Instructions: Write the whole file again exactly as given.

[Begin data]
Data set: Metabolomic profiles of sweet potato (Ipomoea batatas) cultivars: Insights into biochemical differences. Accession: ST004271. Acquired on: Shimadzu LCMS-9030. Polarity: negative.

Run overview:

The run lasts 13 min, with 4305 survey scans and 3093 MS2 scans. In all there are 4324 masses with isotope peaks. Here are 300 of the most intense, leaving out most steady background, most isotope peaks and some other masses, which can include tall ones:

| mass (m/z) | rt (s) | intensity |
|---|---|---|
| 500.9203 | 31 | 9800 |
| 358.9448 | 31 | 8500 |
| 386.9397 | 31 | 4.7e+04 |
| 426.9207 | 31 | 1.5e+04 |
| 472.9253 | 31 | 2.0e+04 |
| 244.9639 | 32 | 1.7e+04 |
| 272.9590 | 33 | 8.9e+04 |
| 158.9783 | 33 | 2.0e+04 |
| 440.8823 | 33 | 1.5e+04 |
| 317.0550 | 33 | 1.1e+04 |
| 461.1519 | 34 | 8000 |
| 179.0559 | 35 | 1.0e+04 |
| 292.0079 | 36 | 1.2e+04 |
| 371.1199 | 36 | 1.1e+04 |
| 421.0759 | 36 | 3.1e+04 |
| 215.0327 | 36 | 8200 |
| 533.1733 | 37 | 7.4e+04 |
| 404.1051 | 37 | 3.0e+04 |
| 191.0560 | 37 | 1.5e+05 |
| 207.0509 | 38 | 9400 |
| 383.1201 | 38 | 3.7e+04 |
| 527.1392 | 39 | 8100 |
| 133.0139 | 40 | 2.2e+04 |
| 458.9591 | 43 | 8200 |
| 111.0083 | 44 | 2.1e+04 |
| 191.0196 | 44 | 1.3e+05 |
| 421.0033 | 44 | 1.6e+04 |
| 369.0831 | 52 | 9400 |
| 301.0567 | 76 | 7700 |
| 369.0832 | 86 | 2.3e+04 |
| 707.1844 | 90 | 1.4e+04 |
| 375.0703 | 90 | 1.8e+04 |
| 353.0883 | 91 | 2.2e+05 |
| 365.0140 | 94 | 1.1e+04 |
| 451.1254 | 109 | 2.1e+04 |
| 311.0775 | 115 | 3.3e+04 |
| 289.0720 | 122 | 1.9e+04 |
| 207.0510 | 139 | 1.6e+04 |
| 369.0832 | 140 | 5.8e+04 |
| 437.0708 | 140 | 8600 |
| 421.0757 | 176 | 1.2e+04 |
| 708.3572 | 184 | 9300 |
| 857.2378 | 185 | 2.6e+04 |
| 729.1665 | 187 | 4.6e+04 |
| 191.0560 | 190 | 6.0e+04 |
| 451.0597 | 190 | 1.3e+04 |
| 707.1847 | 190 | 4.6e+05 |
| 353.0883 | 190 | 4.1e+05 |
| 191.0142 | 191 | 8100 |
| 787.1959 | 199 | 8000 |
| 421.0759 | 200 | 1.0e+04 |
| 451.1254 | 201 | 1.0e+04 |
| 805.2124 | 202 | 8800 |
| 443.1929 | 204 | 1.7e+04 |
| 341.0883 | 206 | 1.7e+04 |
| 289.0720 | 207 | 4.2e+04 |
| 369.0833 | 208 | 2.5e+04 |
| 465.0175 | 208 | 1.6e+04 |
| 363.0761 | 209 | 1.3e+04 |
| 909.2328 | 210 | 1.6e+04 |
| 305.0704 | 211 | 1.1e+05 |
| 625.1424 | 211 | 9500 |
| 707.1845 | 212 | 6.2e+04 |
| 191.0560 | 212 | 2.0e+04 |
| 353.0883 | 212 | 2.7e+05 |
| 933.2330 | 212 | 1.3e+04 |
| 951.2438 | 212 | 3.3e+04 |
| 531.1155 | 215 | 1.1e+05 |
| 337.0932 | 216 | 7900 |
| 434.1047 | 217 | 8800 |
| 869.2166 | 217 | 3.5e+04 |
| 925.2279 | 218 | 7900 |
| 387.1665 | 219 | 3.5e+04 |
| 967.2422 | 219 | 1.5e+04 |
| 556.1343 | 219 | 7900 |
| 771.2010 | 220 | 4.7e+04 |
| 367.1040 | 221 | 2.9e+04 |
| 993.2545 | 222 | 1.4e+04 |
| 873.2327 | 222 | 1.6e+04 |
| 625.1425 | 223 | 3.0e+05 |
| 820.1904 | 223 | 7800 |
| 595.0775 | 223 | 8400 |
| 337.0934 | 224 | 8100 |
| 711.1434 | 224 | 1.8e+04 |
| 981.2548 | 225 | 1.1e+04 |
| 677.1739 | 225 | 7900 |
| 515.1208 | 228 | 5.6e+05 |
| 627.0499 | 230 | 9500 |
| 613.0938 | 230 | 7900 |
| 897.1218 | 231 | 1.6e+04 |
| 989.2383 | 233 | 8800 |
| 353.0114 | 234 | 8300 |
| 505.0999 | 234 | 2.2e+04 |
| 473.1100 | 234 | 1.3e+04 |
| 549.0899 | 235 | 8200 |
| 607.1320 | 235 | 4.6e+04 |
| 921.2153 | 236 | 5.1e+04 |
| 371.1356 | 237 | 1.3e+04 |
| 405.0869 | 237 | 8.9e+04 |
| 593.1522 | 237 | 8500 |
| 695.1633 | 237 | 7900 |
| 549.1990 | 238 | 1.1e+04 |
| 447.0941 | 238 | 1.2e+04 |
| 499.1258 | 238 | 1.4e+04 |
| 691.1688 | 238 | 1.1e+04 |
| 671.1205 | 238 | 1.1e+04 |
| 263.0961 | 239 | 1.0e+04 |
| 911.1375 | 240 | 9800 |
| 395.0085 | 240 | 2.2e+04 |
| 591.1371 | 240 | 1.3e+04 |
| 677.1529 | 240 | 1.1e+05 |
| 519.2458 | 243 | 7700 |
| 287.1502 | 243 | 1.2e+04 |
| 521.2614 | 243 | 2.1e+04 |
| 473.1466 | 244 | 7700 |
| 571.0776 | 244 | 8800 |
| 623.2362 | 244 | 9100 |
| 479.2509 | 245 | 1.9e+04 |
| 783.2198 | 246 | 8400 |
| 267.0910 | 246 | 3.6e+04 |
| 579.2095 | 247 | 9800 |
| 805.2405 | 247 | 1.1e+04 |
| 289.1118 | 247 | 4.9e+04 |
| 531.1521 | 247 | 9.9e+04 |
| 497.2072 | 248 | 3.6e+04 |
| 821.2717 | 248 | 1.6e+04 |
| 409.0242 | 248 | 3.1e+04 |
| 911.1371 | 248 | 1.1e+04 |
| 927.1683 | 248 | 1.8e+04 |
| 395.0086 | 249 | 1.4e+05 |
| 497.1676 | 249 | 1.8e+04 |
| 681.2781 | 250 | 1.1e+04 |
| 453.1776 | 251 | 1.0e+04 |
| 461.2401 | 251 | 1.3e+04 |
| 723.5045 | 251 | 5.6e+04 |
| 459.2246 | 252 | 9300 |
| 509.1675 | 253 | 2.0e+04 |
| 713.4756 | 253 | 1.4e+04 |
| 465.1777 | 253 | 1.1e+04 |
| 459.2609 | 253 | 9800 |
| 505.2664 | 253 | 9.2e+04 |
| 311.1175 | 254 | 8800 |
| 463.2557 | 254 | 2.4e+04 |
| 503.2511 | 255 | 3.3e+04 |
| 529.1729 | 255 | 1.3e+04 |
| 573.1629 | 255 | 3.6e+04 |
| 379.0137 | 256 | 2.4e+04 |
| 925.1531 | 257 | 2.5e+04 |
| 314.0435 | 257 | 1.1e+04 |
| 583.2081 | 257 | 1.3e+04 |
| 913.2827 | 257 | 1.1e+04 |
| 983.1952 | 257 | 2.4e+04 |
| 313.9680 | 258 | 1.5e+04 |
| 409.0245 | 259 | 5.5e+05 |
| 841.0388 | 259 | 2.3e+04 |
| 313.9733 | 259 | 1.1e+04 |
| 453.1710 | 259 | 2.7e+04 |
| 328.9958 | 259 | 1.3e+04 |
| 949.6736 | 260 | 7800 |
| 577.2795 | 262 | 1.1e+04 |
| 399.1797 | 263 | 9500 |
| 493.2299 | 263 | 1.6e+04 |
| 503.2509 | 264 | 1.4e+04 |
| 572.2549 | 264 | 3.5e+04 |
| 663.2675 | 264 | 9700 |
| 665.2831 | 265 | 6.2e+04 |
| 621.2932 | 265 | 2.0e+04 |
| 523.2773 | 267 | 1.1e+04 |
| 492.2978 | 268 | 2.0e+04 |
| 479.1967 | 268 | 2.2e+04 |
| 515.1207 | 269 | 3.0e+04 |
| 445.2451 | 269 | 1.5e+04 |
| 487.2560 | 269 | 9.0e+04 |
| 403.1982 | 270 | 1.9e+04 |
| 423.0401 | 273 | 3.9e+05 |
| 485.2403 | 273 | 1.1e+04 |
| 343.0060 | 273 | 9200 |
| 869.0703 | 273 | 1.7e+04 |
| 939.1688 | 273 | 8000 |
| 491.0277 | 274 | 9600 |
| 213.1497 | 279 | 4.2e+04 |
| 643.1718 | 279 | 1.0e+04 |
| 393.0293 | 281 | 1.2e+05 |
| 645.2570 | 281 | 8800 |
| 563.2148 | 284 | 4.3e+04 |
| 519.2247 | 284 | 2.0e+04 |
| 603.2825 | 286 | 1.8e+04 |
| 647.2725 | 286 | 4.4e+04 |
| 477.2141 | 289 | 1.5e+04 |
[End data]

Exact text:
Data set: Metabolomic profiles of sweet potato (Ipomoea batatas) cultivars: Insights into biochemical differences. Accession: ST004271. Acquired on: Shimadzu LCMS-9030. Polarity: negative.

Run overview:

The run lasts 13 min, with 4305 survey scans and 3093 MS2 scans. In all there are 4324 masses with isotope peaks. Here are 300 of the most intense, leaving out most steady background, most isotope peaks and some other masses, which can include tall ones:

| mass (m/z) | rt (s) | intensity |
|---|---|---|
| 500.9203 | 31 | 9800 |
| 358.9448 | 31 | 8500 |
| 386.9397 | 31 | 4.7e+04 |
| 426.9207 | 31 | 1.5e+04 |
| 472.9253 | 31 | 2.0e+04 |
| 244.9639 | 32 | 1.7e+04 |
| 272.9590 | 33 | 8.9e+04 |
| 158.9783 | 33 | 2.0e+04 |
| 440.8823 | 33 | 1.5e+04 |
| 317.0550 | 33 | 1.1e+04 |
| 461.1519 | 34 | 8000 |
| 179.0559 | 35 | 1.0e+04 |
| 292.0079 | 36 | 1.2e+04 |
| 371.1199 | 36 | 1.1e+04 |
| 421.0759 | 36 | 3.1e+04 |
| 215.0327 | 36 | 8200 |
| 533.1733 | 37 | 7.4e+04 |
| 404.1051 | 37 | 3.0e+04 |
| 191.0560 | 37 | 1.5e+05 |
| 207.0509 | 38 | 9400 |
| 383.1201 | 38 | 3.7e+04 |
| 527.1392 | 39 | 8100 |
| 133.0139 | 40 | 2.2e+04 |
| 458.9591 | 43 | 8200 |
| 111.0083 | 44 | 2.1e+04 |
| 191.0196 | 44 | 1.3e+05 |
| 421.0033 | 44 | 1.6e+04 |
| 369.0831 | 52 | 9400 |
| 301.0567 | 76 | 7700 |
| 369.0832 | 86 | 2.3e+04 |
| 707.1844 | 90 | 1.4e+04 |
| 375.0703 | 90 | 1.8e+04 |
| 353.0883 | 91 | 2.2e+05 |
| 365.0140 | 94 | 1.1e+04 |
| 451.1254 | 109 | 2.1e+04 |
| 311.0775 | 115 | 3.3e+04 |
| 289.0720 | 122 | 1.9e+04 |
| 207.0510 | 139 | 1.6e+04 |
| 369.0832 | 140 | 5.8e+04 |
| 437.0708 | 140 | 8600 |
| 421.0757 | 176 | 1.2e+04 |
| 708.3572 | 184 | 9300 |
| 857.2378 | 185 | 2.6e+04 |
| 729.1665 | 187 | 4.6e+04 |
| 191.0560 | 190 | 6.0e+04 |
| 451.0597 | 190 | 1.3e+04 |
| 707.1847 | 190 | 4.6e+05 |
| 353.0883 | 190 | 4.1e+05 |
| 191.0142 | 191 | 8100 |
| 787.1959 | 199 | 8000 |
| 421.0759 | 200 | 1.0e+04 |
| 451.1254 | 201 | 1.0e+04 |
| 805.2124 | 202 | 8800 |
| 443.1929 | 204 | 1.7e+04 |
| 341.0883 | 206 | 1.7e+04 |
| 289.0720 | 207 | 4.2e+04 |
| 369.0833 | 208 | 2.5e+04 |
| 465.0175 | 208 | 1.6e+04 |
| 363.0761 | 209 | 1.3e+04 |
| 909.2328 | 210 | 1.6e+04 |
| 305.0704 | 211 | 1.1e+05 |
| 625.1424 | 211 | 9500 |
| 707.1845 | 212 | 6.2e+04 |
| 191.0560 | 212 | 2.0e+04 |
| 353.0883 | 212 | 2.7e+05 |
| 933.2330 | 212 | 1.3e+04 |
| 951.2438 | 212 | 3.3e+04 |
| 531.1155 | 215 | 1.1e+05 |
| 337.0932 | 216 | 7900 |
| 434.1047 | 217 | 8800 |
| 869.2166 | 217 | 3.5e+04 |
| 925.2279 | 218 | 7900 |
| 387.1665 | 219 | 3.5e+04 |
| 967.2422 | 219 | 1.5e+04 |
| 556.1343 | 219 | 7900 |
| 771.2010 | 220 | 4.7e+04 |
| 367.1040 | 221 | 2.9e+04 |
| 993.2545 | 222 | 1.4e+04 |
| 873.2327 | 222 | 1.6e+04 |
| 625.1425 | 223 | 3.0e+05 |
| 820.1904 | 223 | 7800 |
| 595.0775 | 223 | 8400 |
| 337.0934 | 224 | 8100 |
| 711.1434 | 224 | 1.8e+04 |
| 981.2548 | 225 | 1.1e+04 |
| 677.1739 | 225 | 7900 |
| 515.1208 | 228 | 5.6e+05 |
| 627.0499 | 230 | 9500 |
| 613.0938 | 230 | 7900 |
| 897.1218 | 231 | 1.6e+04 |
| 989.2383 | 233 | 8800 |
| 353.0114 | 234 | 8300 |
| 505.0999 | 234 | 2.2e+04 |
| 473.1100 | 234 | 1.3e+04 |
| 549.0899 | 235 | 8200 |
| 607.1320 | 235 | 4.6e+04 |
| 921.2153 | 236 | 5.1e+04 |
| 371.1356 | 237 | 1.3e+04 |
| 405.0869 | 237 | 8.9e+04 |
| 593.1522 | 237 | 8500 |
| 695.1633 | 237 | 7900 |
| 549.1990 | 238 | 1.1e+04 |
| 447.0941 | 238 | 1.2e+04 |
| 499.1258 | 238 | 1.4e+04 |
| 691.1688 | 238 | 1.1e+04 |
| 671.1205 | 238 | 1.1e+04 |
| 263.0961 | 239 | 1.0e+04 |
| 911.1375 | 240 | 9800 |
| 395.0085 | 240 | 2.2e+04 |
| 591.1371 | 240 | 1.3e+04 |
| 677.1529 | 240 | 1.1e+05 |
| 519.2458 | 243 | 7700 |
| 287.1502 | 243 | 1.2e+04 |
| 521.2614 | 243 | 2.1e+04 |
| 473.1466 | 244 | 7700 |
| 571.0776 | 244 | 8800 |
| 623.2362 | 244 | 9100 |
| 479.2509 | 245 | 1.9e+04 |
| 783.2198 | 246 | 8400 |
| 267.0910 | 246 | 3.6e+04 |
| 579.2095 | 247 | 9800 |
| 805.2405 | 247 | 1.1e+04 |
| 289.1118 | 247 | 4.9e+04 |
| 531.1521 | 247 | 9.9e+04 |
| 497.2072 | 248 | 3.6e+04 |
| 821.2717 | 248 | 1.6e+04 |
| 409.0242 | 248 | 3.1e+04 |
| 911.1371 | 248 | 1.1e+04 |
| 927.1683 | 248 | 1.8e+04 |
| 395.0086 | 249 | 1.4e+05 |
| 497.1676 | 249 | 1.8e+04 |
| 681.2781 | 250 | 1.1e+04 |
| 453.1776 | 251 | 1.0e+04 |
| 461.2401 | 251 | 1.3e+04 |
| 723.5045 | 251 | 5.6e+04 |
| 459.2246 | 252 | 9300 |
| 509.1675 | 253 | 2.0e+04 |
| 713.4756 | 253 | 1.4e+04 |
| 465.1777 | 253 | 1.1e+04 |
| 459.2609 | 253 | 9800 |
| 505.2664 | 253 | 9.2e+04 |
| 311.1175 | 254 | 8800 |
| 463.2557 | 254 | 2.4e+04 |
| 503.2511 | 255 | 3.3e+04 |
| 529.1729 | 255 | 1.3e+04 |
| 573.1629 | 255 | 3.6e+04 |
| 379.0137 | 256 | 2.4e+04 |
| 925.1531 | 257 | 2.5e+04 |
| 314.0435 | 257 | 1.1e+04 |
| 583.2081 | 257 | 1.3e+04 |
| 913.2827 | 257 | 1.1e+04 |
| 983.1952 | 257 | 2.4e+04 |
| 313.9680 | 258 | 1.5e+04 |
| 409.0245 | 259 | 5.5e+05 |
| 841.0388 | 259 | 2.3e+04 |
| 313.9733 | 259 | 1.1e+04 |
| 453.1710 | 259 | 2.7e+04 |
| 328.9958 | 259 | 1.3e+04 |
| 949.6736 | 260 | 7800 |
| 577.2795 | 262 | 1.1e+04 |
| 399.1797 | 263 | 9500 |
| 493.2299 | 263 | 1.6e+04 |
| 503.2509 | 264 | 1.4e+04 |
| 572.2549 | 264 | 3.5e+04 |
| 663.2675 | 264 | 9700 |
| 665.2831 | 265 | 6.2e+04 |
| 621.2932 | 265 | 2.0e+04 |
| 523.2773 | 267 | 1.1e+04 |
| 492.2978 | 268 | 2.0e+04 |
| 479.1967 | 268 | 2.2e+04 |
| 515.1207 | 269 | 3.0e+04 |
| 445.2451 | 269 | 1.5e+04 |
| 487.2560 | 269 | 9.0e+04 |
| 403.1982 | 270 | 1.9e+04 |
| 423.0401 | 273 | 3.9e+05 |
| 485.2403 | 273 | 1.1e+04 |
| 343.0060 | 273 | 9200 |
| 869.0703 | 273 | 1.7e+04 |
| 939.1688 | 273 | 8000 |
| 491.0277 | 274 | 9600 |
| 213.1497 | 279 | 4.2e+04 |
| 643.1718 | 279 | 1.0e+04 |
| 393.0293 | 281 | 1.2e+05 |
| 645.2570 | 281 | 8800 |
| 563.2148 | 284 | 4.3e+04 |
| 519.2247 | 284 | 2.0e+04 |
| 603.2825 | 286 | 1.8e+04 |
| 647.2725 | 286 | 4.4e+04 |
| 477.2141 | 289 | 1.5e+04 |